Professor Rhythm is the production moniker of South African music man Thami Mdluli. Throughout the 1980's, Mdluli was member of chart-topping groups Taboo and CJB, playing bubblegum pop to stadiums. Mdluli became an in-demand producer for influential artists (like Sox and Sensations, among many others) and in-house producer for important record companies like Eric Frisch and Tusk. During the early '80s, Mdluli projects usually featured an instrumental dance track. These hot instrumentals became rather popular. Fans demanded to hear more of these backing tracks without vocals, he says, so Mdluli began to make solo instrumental albums in 1985 as Professor Rhythm. He got the name before the recordings began, from fans, and positive momentum from audiences and other musicians drove him to invest himself in a full-on solo project. It was the era just before the end of apartheid and house music hadn't taken over yet. There wasn't instrumental electronic music yet in South Africa. As the '80s came to a close, that was about to change. Professor Rhythm productions mirror the evolution of dance music in South Africa. They grew out of the bubblegum mold - which itself stems from band's channeling influences like Kool & the Gang and the Commodores - into something based on music for the club. His early instrumental recordings First Time Around and Professor 3 mostly distilled R&B, mbaqanga and bubblegum grooves into vocal-less pieces for the dance floor. Musically, these were a success and commercially the albums all went gold. There were countless bubblegum albums flooding the marketplace, with nearly disposable vocalists backed by mostly similar-sounding rhythm tracks. Most of the lyrical content was light and apolitical. But the keyboards used formed the musical basis for what would come next.By the time Professor 4 and this recording Bafana Bafana - the name references South Africa's national soccer team - were released in the mid-1990s, kwaito had fully emerged. Access to instruments and freedom of expression helped its rise in influence among youth. According to Mdluli, "Once Mandela was released from prison and people felt more free to express themselves and move around town, kwaito was becoming the thing." Lyrically, kwaito championed the local township lingo while adapting "international music," house music, into the local context. "International Music," as house music and early kwaito were interchangeably known, in many ways reflects the sounds coming from America. But South Africans made it their own. Today, the largest part of the music industry is occupied by house music and its relatives.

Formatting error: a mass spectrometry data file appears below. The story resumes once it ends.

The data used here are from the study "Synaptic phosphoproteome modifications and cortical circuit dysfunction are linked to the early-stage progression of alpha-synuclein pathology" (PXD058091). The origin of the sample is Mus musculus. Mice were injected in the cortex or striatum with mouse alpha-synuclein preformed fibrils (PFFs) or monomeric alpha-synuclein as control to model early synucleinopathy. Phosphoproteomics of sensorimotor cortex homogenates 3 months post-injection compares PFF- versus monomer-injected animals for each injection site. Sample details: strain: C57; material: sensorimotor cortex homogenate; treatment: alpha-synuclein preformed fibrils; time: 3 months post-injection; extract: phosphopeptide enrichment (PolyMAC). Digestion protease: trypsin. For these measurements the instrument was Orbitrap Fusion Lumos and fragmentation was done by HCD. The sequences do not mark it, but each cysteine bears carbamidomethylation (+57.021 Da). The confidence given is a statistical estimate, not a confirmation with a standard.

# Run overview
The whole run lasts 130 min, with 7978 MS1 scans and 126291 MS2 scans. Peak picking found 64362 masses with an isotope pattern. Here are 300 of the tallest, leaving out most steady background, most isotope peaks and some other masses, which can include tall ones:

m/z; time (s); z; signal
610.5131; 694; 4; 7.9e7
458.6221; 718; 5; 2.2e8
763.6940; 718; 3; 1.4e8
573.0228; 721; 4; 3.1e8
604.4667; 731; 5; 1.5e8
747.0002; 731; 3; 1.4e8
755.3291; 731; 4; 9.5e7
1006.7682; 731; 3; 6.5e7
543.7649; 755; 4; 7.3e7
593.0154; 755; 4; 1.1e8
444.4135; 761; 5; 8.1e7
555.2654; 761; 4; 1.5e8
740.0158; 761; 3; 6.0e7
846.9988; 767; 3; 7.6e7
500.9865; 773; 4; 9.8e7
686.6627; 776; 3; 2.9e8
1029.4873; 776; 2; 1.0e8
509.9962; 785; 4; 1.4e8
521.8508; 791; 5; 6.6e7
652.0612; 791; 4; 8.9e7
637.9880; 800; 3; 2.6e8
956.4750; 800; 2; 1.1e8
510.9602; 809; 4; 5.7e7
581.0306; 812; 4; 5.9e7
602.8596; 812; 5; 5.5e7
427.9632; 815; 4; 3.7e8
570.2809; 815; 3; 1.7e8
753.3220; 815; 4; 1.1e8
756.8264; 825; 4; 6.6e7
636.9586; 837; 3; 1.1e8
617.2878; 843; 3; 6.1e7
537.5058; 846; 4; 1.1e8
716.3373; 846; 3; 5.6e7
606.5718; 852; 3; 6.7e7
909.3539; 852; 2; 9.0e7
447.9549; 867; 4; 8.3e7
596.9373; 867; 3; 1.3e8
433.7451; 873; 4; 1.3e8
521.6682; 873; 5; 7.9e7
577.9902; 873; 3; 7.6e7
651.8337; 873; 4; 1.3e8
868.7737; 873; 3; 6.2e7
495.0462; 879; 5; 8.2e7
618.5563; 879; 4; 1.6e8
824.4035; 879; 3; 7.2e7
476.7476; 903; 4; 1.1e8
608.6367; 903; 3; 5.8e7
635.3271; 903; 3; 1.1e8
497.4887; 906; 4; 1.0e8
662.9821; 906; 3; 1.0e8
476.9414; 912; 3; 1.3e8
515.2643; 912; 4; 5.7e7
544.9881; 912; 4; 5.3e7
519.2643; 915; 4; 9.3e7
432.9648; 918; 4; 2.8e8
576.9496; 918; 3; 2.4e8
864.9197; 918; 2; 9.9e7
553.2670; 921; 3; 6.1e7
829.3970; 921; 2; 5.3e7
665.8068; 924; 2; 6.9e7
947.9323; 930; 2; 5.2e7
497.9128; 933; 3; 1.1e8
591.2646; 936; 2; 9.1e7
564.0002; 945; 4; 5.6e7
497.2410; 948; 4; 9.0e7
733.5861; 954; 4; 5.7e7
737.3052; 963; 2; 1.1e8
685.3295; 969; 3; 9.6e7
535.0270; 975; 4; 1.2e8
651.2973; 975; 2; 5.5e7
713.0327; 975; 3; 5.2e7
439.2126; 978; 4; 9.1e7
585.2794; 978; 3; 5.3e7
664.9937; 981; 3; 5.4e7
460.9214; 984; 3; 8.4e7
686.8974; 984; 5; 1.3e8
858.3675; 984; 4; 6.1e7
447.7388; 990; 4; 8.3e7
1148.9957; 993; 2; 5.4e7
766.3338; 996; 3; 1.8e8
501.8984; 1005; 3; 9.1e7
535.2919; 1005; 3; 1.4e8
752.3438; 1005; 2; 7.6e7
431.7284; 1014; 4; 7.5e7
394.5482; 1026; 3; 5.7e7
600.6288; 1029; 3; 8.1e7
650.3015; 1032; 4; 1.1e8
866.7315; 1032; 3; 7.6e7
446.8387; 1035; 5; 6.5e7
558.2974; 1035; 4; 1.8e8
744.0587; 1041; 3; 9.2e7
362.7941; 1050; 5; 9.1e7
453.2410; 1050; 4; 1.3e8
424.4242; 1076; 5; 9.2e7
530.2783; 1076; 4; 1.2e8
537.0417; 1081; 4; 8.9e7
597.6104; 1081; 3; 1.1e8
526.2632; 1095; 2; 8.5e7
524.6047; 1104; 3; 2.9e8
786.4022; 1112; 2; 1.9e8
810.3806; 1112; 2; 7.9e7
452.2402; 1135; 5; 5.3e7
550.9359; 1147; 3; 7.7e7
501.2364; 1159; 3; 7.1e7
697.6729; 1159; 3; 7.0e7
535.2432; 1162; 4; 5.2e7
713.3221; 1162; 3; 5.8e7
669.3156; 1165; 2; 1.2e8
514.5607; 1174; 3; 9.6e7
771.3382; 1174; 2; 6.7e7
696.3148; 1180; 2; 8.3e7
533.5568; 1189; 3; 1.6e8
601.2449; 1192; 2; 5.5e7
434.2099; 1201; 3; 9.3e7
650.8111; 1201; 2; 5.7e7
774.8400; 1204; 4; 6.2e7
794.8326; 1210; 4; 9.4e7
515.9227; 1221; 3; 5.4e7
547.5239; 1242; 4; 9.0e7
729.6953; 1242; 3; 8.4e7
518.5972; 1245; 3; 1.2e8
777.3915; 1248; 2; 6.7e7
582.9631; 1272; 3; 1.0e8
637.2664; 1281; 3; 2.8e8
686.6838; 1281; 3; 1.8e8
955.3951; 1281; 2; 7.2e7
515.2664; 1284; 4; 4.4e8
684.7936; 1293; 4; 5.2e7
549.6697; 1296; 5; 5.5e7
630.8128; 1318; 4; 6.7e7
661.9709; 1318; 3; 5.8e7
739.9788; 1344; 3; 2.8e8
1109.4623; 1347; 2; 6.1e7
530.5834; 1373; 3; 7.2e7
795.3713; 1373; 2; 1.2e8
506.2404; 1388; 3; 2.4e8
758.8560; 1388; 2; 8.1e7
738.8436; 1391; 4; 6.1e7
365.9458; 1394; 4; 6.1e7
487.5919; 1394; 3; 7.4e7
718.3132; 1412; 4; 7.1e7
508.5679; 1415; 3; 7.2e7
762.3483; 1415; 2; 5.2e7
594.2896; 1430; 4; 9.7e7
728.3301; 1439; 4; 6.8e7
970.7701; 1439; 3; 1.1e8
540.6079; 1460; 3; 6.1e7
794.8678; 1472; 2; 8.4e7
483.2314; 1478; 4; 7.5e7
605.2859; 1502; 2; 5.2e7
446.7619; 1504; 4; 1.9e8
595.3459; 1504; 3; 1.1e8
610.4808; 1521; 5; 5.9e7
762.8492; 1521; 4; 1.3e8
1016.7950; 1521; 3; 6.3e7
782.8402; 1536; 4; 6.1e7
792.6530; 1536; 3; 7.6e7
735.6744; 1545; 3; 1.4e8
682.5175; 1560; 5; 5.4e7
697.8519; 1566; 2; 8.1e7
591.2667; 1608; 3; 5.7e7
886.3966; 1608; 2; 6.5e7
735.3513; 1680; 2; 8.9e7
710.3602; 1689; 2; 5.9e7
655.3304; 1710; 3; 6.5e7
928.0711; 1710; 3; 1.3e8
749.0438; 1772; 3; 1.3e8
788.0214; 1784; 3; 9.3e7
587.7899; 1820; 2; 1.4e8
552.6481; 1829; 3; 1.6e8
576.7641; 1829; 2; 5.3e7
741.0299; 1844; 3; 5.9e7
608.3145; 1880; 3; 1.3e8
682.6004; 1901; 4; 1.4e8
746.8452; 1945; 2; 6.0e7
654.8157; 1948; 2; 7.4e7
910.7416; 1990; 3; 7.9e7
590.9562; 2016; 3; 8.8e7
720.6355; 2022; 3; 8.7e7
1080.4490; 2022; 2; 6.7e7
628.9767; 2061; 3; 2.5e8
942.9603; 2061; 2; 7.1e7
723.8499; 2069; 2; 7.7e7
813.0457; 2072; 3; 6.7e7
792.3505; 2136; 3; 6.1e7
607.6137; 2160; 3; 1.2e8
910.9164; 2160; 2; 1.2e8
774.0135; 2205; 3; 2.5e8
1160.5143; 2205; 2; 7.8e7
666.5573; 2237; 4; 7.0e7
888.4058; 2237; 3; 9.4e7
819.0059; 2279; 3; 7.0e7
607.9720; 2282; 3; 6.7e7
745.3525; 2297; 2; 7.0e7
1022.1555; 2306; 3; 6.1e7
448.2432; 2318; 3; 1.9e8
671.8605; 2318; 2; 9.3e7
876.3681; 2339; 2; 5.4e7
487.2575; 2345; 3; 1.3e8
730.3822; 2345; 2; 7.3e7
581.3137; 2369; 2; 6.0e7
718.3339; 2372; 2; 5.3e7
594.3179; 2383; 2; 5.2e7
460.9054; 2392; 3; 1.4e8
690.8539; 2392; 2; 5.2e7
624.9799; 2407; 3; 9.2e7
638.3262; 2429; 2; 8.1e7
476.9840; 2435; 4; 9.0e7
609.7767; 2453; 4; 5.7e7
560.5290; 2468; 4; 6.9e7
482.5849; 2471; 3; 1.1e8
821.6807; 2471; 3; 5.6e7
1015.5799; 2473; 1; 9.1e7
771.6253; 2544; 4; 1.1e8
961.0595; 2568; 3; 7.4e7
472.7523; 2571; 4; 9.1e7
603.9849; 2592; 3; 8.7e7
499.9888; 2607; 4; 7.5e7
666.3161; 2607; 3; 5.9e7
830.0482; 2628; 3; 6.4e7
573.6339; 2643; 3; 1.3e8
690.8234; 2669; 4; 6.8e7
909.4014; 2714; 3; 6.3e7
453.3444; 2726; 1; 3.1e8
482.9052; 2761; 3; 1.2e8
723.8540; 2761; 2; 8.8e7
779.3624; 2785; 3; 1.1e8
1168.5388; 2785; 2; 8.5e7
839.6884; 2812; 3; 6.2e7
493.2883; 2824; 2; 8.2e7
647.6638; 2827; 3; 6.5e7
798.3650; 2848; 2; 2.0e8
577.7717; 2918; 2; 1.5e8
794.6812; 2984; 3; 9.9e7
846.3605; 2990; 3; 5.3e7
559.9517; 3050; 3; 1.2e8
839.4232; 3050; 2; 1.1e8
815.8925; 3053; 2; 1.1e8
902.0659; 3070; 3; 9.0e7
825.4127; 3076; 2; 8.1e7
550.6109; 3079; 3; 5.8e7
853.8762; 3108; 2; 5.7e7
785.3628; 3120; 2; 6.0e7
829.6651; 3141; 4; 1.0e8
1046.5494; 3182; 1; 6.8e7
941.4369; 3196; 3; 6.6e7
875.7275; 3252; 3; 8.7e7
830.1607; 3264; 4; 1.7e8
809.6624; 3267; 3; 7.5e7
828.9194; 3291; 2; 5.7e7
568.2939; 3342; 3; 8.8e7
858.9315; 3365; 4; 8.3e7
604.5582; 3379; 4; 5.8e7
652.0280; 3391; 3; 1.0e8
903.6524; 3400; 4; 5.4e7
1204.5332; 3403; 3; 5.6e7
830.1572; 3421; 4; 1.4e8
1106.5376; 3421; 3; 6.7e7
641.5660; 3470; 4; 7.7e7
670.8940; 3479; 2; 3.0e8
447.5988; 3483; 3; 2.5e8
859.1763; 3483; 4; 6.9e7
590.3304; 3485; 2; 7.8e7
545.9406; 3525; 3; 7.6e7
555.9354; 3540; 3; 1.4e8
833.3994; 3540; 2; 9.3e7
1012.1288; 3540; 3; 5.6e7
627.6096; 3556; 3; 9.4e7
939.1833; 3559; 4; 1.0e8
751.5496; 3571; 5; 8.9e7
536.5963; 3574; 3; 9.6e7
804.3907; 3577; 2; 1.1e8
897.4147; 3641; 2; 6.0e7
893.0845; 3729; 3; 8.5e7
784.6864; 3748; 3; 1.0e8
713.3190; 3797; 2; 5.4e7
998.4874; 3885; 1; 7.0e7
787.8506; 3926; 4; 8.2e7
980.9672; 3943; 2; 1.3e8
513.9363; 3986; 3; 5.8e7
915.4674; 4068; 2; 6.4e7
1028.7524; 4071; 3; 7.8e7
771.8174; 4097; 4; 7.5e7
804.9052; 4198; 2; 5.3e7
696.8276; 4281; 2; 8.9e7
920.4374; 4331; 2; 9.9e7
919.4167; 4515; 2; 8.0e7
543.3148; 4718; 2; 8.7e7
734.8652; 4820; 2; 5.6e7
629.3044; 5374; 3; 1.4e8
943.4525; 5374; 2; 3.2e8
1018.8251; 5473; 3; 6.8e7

Say You Love Me wasnâ€™t "Om" Alec Khaoli's first solo recording but the 1985 EP solidified the bass player and songwriter's standing as one of South Africa's most consistently innovative pop auteurs. He built a career on ubiquitous rock, pop and soul hits with groundbreaking bands like the Beaters, Harari and Umoja. But Khaoli's seemingly endless fountain of music continued outside these ensembles, where he usually played bass and contributed songwriting and vocals.Khaoli released several successful solo works while he made records with Umoja and worked on other productions with friends. This creativity was aided by Khaoli's own recording studio. He was the first South African to have a privately-owned studio. As black artists were forced to record during lunch breaks and didnâ€™t get sufficient access and time in the white-owned studios, having his studio allowed Khaoli to develop in his own way. Hence his productive output during the 80's and early 90's, releasing 5 LPs with Umoja and 5 solo LPs, along with numerous singles and EPs.There's something broad and dynamic about the almost epic pop sound Khaoli creates on Say You Love Me. Being the first South African to take control his recording process and thereby free himself from one of apartheid's many strictures, he took his vision of music to new realms and made timeless music for the dance floor in the process.